Protein powder full nutritional info


#1

Wondering if anyone has found any good source of info for the full nutritional breakdown of protein powders. I have tried contacting the sellers (myprotein here in the uk) and they basically didn’t know.

I am (despite the taste) going to be going with plant based proteins as something in whey isolate isn’t agreeing with me, so for example, take sunwarrior protein: http://www.sunwarrior.com/product-info/classic-protein/

The label gives very little info: vitamin c, calcium and iron are listed, and nothing else. Yet above, it is stated: ‘Naturally rich in vitamins and minerals, and other essential nutrients such as thiamin, riboflavin, niacin, phosphorous, iron, and potassium’

This is a significant problem for soylent making using vegan sources :frowning:

I have contacted this company (though I am not hopeful they will be able to answer with any degree of certainty, if they answer at all).

Anyone found any full nutritional information about rice / hemp / pea proteins? (at least with a general idea I can make an estimate)


#2

On that note I just realized that even for ON whey they didn’t list all the amounts of micronutrients. According to wolframalpha, whey contains large amounts of riboflavin and phosphorus (I assume naturally), but its data listed a significant source of carbohydrate, so obviously isn’t the same whey sold by ON.

Anybody else have any info on this?


#3

I now use Provon 292 whey protein isolate. Cost $400 for a 20kg bag; which is $1.50 per 100g of protein cheaper then ON.
Plus, I get a product data sheet.
http://www.bssa.biz/userfiles/file/Provon_292.pdf

Provon 292 is a 90% protein base while ON is only 75% so I don’t know how close they are to each other.


#4

have you tried bulkpowders.co.uk? legally, companies don’t need to supply this information so it isn’t necessarily something they would pay for analysis of, but their suppliers may well provide the info (for marketing purposes) if you can get through to a helpful person. data sheets are more about proving safety of the product rather than information on micronutrients. so they don’t need to contain a breakdown beyond the big 4/little 4, standard on all packaging with health claims. a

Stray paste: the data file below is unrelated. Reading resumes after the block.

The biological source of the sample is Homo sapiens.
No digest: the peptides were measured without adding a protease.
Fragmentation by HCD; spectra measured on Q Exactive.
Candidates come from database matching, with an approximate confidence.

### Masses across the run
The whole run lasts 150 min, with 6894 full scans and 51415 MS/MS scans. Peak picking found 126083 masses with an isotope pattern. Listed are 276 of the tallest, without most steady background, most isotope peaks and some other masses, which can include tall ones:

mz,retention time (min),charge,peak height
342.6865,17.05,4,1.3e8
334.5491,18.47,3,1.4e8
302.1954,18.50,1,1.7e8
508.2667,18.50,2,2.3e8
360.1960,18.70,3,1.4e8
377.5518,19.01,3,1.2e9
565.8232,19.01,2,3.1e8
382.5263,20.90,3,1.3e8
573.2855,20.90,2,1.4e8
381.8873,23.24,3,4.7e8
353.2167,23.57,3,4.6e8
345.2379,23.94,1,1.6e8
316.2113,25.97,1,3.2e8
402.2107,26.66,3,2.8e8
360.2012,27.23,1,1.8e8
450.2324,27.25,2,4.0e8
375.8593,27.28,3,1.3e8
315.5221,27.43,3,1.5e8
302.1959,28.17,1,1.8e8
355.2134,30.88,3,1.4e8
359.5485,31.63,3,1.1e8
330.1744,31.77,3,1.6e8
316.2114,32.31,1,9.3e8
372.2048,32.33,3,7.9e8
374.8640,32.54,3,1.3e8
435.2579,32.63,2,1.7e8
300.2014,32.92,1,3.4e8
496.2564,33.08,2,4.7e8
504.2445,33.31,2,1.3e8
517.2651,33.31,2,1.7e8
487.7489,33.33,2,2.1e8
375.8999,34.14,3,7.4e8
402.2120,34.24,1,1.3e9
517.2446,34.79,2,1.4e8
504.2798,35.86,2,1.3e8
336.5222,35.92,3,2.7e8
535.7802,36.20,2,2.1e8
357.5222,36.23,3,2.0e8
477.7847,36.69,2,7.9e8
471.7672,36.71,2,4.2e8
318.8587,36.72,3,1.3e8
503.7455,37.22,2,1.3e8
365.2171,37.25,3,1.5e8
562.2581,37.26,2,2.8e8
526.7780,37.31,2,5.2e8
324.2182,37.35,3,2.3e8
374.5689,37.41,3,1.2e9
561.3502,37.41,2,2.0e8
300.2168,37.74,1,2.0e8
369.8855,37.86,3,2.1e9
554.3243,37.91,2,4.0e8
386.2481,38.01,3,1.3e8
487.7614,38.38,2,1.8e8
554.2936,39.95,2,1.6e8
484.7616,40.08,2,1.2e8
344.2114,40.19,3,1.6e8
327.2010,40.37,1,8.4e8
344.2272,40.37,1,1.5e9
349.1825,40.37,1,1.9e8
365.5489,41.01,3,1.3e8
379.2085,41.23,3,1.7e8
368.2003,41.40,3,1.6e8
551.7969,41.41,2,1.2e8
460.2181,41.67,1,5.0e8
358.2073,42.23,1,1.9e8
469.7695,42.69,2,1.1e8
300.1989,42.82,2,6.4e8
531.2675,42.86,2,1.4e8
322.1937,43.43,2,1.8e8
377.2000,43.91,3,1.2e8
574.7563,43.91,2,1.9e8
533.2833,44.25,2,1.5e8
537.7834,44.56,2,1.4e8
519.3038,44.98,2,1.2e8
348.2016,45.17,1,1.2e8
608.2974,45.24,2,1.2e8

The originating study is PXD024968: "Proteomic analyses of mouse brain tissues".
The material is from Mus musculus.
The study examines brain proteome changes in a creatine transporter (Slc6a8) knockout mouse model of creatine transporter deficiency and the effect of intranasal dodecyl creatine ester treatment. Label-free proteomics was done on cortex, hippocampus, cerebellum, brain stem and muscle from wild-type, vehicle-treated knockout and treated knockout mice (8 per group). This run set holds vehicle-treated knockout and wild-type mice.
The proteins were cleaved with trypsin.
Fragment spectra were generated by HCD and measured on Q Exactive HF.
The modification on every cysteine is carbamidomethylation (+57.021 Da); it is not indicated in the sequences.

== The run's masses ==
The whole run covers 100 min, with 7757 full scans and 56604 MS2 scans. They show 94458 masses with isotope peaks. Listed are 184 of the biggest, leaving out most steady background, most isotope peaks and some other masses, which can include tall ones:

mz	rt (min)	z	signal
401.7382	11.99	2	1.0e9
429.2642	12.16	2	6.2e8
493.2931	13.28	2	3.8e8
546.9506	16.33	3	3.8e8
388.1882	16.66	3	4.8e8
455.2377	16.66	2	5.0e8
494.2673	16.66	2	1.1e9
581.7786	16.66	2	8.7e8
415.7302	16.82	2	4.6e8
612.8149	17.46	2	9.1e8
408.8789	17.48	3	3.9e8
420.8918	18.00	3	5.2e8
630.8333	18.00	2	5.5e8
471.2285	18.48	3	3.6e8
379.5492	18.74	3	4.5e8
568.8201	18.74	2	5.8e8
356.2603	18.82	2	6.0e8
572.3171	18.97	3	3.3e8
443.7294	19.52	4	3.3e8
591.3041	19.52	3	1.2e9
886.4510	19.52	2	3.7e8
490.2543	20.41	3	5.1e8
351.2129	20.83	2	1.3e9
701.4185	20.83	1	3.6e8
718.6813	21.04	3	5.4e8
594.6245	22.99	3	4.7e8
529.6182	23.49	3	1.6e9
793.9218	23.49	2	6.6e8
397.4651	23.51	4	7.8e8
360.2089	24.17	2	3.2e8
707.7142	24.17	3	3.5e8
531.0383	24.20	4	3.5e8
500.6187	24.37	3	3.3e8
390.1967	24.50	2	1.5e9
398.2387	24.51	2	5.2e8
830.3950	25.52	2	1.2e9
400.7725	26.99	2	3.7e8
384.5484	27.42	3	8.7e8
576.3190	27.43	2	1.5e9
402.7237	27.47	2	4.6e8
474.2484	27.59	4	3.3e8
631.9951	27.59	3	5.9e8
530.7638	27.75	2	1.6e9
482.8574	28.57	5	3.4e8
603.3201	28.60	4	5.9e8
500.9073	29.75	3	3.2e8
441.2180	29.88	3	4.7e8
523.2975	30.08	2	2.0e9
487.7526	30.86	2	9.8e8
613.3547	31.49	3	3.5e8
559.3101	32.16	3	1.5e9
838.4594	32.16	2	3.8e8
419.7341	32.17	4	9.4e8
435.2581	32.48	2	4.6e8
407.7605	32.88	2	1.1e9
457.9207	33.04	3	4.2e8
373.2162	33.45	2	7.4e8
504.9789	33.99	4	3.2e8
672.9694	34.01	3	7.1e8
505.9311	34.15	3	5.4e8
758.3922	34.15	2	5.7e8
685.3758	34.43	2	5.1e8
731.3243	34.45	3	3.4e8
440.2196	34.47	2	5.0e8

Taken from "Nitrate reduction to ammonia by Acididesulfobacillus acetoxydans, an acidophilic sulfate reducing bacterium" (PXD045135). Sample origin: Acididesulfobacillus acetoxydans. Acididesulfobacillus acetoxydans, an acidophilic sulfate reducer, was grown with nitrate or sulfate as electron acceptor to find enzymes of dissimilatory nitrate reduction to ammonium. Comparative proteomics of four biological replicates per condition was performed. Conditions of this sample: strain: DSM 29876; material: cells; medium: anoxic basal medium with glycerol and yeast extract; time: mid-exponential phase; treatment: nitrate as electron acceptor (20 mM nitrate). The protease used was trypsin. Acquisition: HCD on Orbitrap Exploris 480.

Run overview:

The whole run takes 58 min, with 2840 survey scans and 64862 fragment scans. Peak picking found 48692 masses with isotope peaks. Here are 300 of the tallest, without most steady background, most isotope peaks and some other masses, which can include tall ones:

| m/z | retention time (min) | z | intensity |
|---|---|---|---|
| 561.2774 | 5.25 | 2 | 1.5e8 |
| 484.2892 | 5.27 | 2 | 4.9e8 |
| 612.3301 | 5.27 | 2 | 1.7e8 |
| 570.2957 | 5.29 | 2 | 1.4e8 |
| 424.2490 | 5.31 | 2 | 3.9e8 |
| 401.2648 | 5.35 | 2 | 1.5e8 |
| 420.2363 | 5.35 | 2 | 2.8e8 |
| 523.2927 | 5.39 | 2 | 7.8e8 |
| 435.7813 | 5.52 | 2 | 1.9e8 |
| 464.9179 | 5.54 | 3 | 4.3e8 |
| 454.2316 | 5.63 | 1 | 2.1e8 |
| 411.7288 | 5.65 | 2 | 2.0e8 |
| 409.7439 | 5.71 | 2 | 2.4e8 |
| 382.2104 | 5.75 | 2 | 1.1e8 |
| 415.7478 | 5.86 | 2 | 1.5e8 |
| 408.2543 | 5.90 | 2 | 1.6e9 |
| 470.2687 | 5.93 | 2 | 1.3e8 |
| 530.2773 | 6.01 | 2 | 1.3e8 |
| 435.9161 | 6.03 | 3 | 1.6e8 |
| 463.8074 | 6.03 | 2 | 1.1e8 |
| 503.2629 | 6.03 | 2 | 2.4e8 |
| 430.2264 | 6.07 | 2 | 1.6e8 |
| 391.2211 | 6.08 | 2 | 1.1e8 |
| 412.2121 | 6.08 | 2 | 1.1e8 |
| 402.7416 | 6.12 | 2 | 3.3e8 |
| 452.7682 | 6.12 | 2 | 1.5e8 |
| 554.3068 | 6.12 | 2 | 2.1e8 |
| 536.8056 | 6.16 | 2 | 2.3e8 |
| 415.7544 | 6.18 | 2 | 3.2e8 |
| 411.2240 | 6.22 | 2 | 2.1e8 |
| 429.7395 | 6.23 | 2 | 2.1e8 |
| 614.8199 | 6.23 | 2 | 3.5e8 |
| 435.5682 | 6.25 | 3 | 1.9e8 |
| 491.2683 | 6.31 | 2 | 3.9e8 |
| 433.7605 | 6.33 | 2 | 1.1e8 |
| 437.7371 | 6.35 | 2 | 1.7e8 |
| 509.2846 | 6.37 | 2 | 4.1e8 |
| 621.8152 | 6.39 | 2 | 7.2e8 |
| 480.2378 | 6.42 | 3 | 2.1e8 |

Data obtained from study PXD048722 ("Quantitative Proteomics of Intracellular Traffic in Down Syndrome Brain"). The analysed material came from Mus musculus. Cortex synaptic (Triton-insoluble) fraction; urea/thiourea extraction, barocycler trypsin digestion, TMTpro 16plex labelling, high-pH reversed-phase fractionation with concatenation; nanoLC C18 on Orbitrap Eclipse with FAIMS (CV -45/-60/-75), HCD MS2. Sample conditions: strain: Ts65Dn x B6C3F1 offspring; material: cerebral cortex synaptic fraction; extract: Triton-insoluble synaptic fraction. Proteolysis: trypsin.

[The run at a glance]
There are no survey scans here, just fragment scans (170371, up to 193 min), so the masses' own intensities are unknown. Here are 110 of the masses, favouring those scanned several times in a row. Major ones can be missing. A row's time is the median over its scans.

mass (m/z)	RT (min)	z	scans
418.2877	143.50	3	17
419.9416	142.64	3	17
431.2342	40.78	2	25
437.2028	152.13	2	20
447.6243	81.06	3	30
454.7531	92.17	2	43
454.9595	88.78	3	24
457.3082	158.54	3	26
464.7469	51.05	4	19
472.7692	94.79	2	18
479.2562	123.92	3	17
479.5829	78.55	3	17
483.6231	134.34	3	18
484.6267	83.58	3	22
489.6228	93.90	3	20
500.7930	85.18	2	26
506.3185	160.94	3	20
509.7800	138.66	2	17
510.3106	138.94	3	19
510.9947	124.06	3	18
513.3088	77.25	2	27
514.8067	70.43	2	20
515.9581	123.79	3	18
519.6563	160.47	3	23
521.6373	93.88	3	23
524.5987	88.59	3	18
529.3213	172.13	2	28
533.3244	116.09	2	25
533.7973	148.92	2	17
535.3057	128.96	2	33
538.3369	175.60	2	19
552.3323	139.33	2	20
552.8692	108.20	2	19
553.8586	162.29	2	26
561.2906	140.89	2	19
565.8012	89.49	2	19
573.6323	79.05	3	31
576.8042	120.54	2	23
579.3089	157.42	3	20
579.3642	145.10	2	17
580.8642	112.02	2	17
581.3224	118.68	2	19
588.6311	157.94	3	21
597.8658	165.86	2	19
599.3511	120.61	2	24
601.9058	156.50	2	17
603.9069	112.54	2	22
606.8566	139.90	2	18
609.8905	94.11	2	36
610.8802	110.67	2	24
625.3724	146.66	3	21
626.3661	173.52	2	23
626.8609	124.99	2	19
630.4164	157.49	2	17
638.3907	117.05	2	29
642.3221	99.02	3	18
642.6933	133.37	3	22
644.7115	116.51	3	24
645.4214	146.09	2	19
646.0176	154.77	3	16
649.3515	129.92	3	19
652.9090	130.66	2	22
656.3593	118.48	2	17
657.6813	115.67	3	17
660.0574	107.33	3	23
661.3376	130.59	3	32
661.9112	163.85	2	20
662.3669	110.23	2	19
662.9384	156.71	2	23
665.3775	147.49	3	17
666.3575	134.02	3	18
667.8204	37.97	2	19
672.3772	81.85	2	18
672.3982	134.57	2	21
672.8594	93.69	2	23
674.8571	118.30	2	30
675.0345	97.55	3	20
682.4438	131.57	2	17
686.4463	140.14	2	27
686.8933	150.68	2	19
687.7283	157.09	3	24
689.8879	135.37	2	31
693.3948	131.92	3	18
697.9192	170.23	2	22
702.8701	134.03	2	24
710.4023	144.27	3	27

alternatively pulsin.co.uk are helpful people and might be able to supply you info. they also have a variety of plant-based protein isolates which might suit you better.
Lots of people on here use this site which has some common proteins and isolates listed but i couldn’t find hemp on there. the hemp wiki page has a full nutritional breakdown of hulled hemp seeds. you may be able to find info about its specific protein / isolate nutritional if you backtrack through some of the links used there.


#5

Thanks,

Have contacted bulkpowders, see if they can shed any light :slight_smile: - tried to contact pulsin as well but their form wasn’t working, will try again later. I couldn’t find anything on the self magazine site about protein powders :(.

Failing any specific information I am probably going to have to make a bit of a guess from what I have found out from some labels and any piecing together of anything I can find from the rest of the web.


#6

On nutritiondata.self.com you can find the nutritional content of all the powders supplied by truenutrition.com (google search link).
This includes hemp, rice, pea and soy powders. Their protein powders are probably very similar to other protein powders.


#7

hemp has a lot of information about it.
http://www.hemphearts.com/Analyses/HempHeartsAnalysis.pdf
You can buy them here if not at your local grocery store
http://www.hemphearts.com/


#8

Thanks Joseph and Jsr, those links and the pdf are pretty much perfect. Should give me enough to go on to make some educated guesses :slight_smile: